The authors conclude that lorcaserin was associated with significant weight loss and improved maintenance of weight loss as compared to placebo (N Engl J Med 2010;363:245-256). Already being tagged the new, safe "diet drug," it is a sure bet that approval of lorcaserin will be associated with tremendous interest from our patients.
Advisory panel votes against Qnexa
An FDA advisory panel recommended against approving (10-7 vote) the combination weight-loss drug Qnexa® (phentermine/topiramate) because of concerns about safety. The drug appears to be effective at inducing weight loss, but is associated with significant side effects including depression, anxiety, sleep disorders, attention, memory, and language and other cognitive disorders, as well as metabolic acidosis, increased heart rate, and teratogenicity. Qnexa is a combination of two available drugs and both remain on the market individually. Phentermine was approved in 1959 and is currently indicated as short-term treatment for weight reduction. It was part of the infamous Fen/Phen combination along with fenfluramine (later dexfenfluramine; both fenfluramine and dexfenfluramine were eventually removed from the market when they were found to cause pulmonary hypertension and cardiac valvulopathy). Topiramate is approved for the treatment of seizures and migraine prophylaxis. The FDA generally follows the recommendations of its expert panels.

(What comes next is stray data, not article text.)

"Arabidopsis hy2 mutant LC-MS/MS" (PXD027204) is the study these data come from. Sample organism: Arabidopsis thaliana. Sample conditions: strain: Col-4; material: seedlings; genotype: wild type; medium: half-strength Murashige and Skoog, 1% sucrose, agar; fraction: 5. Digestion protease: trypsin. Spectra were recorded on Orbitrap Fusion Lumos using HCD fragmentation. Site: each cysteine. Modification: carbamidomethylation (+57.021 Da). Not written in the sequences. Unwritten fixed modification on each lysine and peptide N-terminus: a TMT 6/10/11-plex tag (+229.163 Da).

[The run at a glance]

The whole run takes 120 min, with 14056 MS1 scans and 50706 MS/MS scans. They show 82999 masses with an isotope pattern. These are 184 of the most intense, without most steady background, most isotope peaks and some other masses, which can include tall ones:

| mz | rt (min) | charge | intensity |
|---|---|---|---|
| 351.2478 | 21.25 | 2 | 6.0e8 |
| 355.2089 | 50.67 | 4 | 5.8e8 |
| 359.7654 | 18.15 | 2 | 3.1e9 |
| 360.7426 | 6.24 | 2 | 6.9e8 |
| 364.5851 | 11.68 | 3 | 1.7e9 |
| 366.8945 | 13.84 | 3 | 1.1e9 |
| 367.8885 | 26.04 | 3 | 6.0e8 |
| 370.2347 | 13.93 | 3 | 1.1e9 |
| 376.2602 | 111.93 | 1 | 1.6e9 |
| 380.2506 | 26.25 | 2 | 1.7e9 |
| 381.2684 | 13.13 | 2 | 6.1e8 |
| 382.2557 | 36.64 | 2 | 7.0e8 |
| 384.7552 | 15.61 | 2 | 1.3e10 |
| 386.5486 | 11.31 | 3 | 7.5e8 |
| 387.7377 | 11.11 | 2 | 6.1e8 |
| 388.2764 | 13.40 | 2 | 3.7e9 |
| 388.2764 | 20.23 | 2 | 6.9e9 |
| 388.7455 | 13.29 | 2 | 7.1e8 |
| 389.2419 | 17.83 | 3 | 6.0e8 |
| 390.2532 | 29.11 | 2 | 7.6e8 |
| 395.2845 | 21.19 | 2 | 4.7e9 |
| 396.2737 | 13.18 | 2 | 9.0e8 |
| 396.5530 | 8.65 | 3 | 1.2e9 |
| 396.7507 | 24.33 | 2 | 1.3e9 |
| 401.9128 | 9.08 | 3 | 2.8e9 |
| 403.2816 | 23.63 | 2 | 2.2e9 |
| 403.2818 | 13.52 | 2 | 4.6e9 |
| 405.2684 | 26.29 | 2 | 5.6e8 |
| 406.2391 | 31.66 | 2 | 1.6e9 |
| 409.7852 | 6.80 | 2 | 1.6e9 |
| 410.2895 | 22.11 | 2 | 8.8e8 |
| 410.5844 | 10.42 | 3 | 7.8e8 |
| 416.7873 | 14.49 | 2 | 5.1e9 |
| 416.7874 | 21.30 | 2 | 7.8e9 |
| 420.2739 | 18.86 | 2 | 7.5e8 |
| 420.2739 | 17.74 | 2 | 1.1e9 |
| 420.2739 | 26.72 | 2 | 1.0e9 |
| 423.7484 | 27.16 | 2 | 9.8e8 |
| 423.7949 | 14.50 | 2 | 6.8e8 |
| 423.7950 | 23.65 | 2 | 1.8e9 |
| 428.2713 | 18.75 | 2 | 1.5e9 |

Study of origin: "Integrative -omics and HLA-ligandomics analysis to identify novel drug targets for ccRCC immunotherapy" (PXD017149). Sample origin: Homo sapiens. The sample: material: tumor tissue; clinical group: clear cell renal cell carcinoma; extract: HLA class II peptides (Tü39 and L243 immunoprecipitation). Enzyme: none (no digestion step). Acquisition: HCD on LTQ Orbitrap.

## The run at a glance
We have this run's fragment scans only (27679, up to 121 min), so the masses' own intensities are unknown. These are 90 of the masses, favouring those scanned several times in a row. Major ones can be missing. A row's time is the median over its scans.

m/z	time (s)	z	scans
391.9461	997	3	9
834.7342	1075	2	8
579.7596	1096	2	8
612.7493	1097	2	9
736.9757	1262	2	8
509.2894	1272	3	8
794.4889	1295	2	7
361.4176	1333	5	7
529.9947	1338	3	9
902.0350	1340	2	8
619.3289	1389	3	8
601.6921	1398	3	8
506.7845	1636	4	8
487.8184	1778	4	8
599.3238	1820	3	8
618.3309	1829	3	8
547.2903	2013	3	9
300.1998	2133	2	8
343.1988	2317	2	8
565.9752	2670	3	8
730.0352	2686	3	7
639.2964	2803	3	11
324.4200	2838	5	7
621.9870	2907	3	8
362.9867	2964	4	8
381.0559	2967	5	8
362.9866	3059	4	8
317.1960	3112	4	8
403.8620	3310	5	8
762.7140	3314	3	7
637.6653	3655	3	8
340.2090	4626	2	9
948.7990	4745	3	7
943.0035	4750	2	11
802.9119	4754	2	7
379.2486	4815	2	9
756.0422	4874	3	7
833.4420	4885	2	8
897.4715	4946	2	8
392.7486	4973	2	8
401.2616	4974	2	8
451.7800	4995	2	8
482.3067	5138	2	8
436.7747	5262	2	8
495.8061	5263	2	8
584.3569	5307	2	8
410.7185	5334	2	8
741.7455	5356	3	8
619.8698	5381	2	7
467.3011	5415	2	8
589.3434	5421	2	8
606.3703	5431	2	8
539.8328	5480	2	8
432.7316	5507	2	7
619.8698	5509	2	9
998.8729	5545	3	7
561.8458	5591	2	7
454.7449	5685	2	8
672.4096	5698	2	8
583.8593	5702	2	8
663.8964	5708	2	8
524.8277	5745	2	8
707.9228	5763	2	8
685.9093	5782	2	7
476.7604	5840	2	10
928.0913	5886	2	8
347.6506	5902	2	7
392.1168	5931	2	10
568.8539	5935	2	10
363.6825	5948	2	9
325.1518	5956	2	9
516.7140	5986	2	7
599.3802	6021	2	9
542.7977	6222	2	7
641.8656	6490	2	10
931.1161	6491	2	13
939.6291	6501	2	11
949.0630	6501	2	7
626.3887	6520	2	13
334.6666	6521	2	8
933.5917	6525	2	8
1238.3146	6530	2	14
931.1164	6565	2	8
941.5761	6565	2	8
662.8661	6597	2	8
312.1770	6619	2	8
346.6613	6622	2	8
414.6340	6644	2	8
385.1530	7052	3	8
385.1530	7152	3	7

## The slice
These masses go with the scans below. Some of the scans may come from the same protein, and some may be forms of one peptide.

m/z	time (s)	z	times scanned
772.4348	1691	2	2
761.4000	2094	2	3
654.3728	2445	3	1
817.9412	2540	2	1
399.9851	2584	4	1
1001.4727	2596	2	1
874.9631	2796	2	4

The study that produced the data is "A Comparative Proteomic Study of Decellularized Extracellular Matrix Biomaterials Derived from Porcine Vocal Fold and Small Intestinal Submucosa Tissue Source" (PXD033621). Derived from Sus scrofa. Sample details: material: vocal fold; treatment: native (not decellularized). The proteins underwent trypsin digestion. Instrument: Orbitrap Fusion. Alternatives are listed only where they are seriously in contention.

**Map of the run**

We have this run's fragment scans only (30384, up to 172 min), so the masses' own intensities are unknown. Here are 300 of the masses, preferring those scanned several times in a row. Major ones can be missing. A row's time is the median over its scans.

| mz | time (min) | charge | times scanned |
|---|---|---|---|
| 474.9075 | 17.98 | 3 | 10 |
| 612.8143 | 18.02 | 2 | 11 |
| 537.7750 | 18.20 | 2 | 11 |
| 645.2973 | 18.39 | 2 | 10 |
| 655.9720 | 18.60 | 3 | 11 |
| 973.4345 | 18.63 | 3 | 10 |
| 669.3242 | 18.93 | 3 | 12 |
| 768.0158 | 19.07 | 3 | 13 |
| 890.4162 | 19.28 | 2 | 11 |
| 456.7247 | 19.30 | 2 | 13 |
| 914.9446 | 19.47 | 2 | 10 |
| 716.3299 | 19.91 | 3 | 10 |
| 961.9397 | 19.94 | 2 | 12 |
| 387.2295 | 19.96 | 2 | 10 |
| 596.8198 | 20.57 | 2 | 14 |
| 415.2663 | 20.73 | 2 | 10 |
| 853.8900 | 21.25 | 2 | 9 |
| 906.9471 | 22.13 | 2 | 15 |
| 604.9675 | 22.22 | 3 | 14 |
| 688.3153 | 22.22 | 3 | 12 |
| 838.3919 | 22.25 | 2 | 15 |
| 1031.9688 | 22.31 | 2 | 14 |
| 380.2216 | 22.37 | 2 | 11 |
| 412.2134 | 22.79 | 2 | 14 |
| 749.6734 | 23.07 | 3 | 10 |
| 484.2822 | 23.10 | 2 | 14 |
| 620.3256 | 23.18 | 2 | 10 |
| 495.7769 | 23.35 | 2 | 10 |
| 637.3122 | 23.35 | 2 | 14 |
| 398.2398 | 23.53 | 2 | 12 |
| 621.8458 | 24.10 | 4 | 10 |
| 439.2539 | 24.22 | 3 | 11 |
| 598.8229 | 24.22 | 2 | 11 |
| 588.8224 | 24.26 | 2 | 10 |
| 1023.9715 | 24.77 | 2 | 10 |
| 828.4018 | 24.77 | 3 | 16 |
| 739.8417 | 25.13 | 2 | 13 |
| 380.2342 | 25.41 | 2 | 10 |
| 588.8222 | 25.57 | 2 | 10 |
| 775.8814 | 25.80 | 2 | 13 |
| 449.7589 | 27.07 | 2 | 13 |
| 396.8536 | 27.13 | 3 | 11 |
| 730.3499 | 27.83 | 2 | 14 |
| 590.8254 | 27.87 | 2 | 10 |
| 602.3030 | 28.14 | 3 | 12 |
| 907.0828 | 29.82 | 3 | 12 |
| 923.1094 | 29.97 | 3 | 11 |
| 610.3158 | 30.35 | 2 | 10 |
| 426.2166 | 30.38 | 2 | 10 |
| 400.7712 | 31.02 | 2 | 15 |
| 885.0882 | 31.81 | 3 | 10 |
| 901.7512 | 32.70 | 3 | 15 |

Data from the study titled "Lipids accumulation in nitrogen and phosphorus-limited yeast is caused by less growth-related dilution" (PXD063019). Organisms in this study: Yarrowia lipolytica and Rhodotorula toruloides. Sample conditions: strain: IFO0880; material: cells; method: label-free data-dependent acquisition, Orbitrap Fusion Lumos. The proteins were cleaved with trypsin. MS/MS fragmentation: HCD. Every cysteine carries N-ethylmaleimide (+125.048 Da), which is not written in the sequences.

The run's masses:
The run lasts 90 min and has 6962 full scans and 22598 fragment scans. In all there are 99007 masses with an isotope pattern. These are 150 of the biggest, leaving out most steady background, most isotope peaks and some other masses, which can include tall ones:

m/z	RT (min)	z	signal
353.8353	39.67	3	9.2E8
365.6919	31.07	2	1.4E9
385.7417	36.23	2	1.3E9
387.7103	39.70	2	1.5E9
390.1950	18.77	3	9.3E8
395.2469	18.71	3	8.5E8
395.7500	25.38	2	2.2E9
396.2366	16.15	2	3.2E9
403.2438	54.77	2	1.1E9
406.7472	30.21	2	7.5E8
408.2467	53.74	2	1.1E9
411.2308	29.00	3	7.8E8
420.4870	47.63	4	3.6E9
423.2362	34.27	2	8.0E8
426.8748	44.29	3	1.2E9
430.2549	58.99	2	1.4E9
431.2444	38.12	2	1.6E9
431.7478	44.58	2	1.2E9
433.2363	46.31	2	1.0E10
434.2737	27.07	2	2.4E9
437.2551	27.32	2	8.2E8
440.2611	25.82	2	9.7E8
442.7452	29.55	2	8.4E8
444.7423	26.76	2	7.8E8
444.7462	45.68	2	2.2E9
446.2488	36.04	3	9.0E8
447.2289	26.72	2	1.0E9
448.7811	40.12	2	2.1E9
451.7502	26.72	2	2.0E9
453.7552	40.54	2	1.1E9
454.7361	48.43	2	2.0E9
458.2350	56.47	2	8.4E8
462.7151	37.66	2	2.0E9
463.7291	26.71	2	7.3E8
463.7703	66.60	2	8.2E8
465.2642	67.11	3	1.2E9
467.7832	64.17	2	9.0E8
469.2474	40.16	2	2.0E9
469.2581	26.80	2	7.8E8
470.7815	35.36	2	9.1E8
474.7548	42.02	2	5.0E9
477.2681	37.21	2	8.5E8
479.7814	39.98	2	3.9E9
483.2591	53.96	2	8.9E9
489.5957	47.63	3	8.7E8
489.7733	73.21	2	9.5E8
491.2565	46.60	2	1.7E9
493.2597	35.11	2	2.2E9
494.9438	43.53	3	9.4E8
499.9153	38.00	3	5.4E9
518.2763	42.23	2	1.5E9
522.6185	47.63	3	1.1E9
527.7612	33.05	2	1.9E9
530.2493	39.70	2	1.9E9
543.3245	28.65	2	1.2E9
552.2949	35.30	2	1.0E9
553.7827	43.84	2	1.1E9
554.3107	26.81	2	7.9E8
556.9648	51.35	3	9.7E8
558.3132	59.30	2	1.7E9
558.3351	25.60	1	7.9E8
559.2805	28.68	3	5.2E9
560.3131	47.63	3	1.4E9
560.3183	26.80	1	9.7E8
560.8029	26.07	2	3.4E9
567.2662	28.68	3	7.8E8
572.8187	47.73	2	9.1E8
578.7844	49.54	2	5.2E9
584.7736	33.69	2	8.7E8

Mixed vote on rosiglitazone
The same FDA committee also recently ruled on the embattled diabetes drug rosiglitazone (Avandia®), and the vote was decidedly mixed. GlaxoSmithKline's rosiglitazone has been under intense scrutiny since 2007 when a study from the Cleveland Clinic linked the drug to an increased rate of heart attacks (N Engl J Med 2007;356:2457-2471). Recently, the FDA has evaluated reports from the New York Times and others that the company suppressed crucial safety information about the drug for years. At the July meeting of the Endocrinologic and Metabolic Advisory Committee, 12 members voted to withdraw rosiglitazone from the market, 10 voted to keep the drug on the market with additional warnings and restrictions, 7 wanted additional warnings only, and 3 members voted for no label changes. The FDA is not required to follow the advice of its advisory panels, and it is unclear what course they will take when they finally make a decision later this year.
Breast cancer indication for bevacizumab
The Oncologic Drugs Advisory committee of the FDA has recommended removing the indication for breast cancer treatment for bevacizumab (Avastin®). The 12-1 vote was made after data were presented that the drug provided no survival benefit when used in combination with docetaxel, while contributing significant adverse effects. Bevacizumab, a humanized monoclonal antibody, which blocks new blood vessel formation (angiogenesis inhibitor), also carries indications for treatment of colon, lung, kidney, and brain cancers.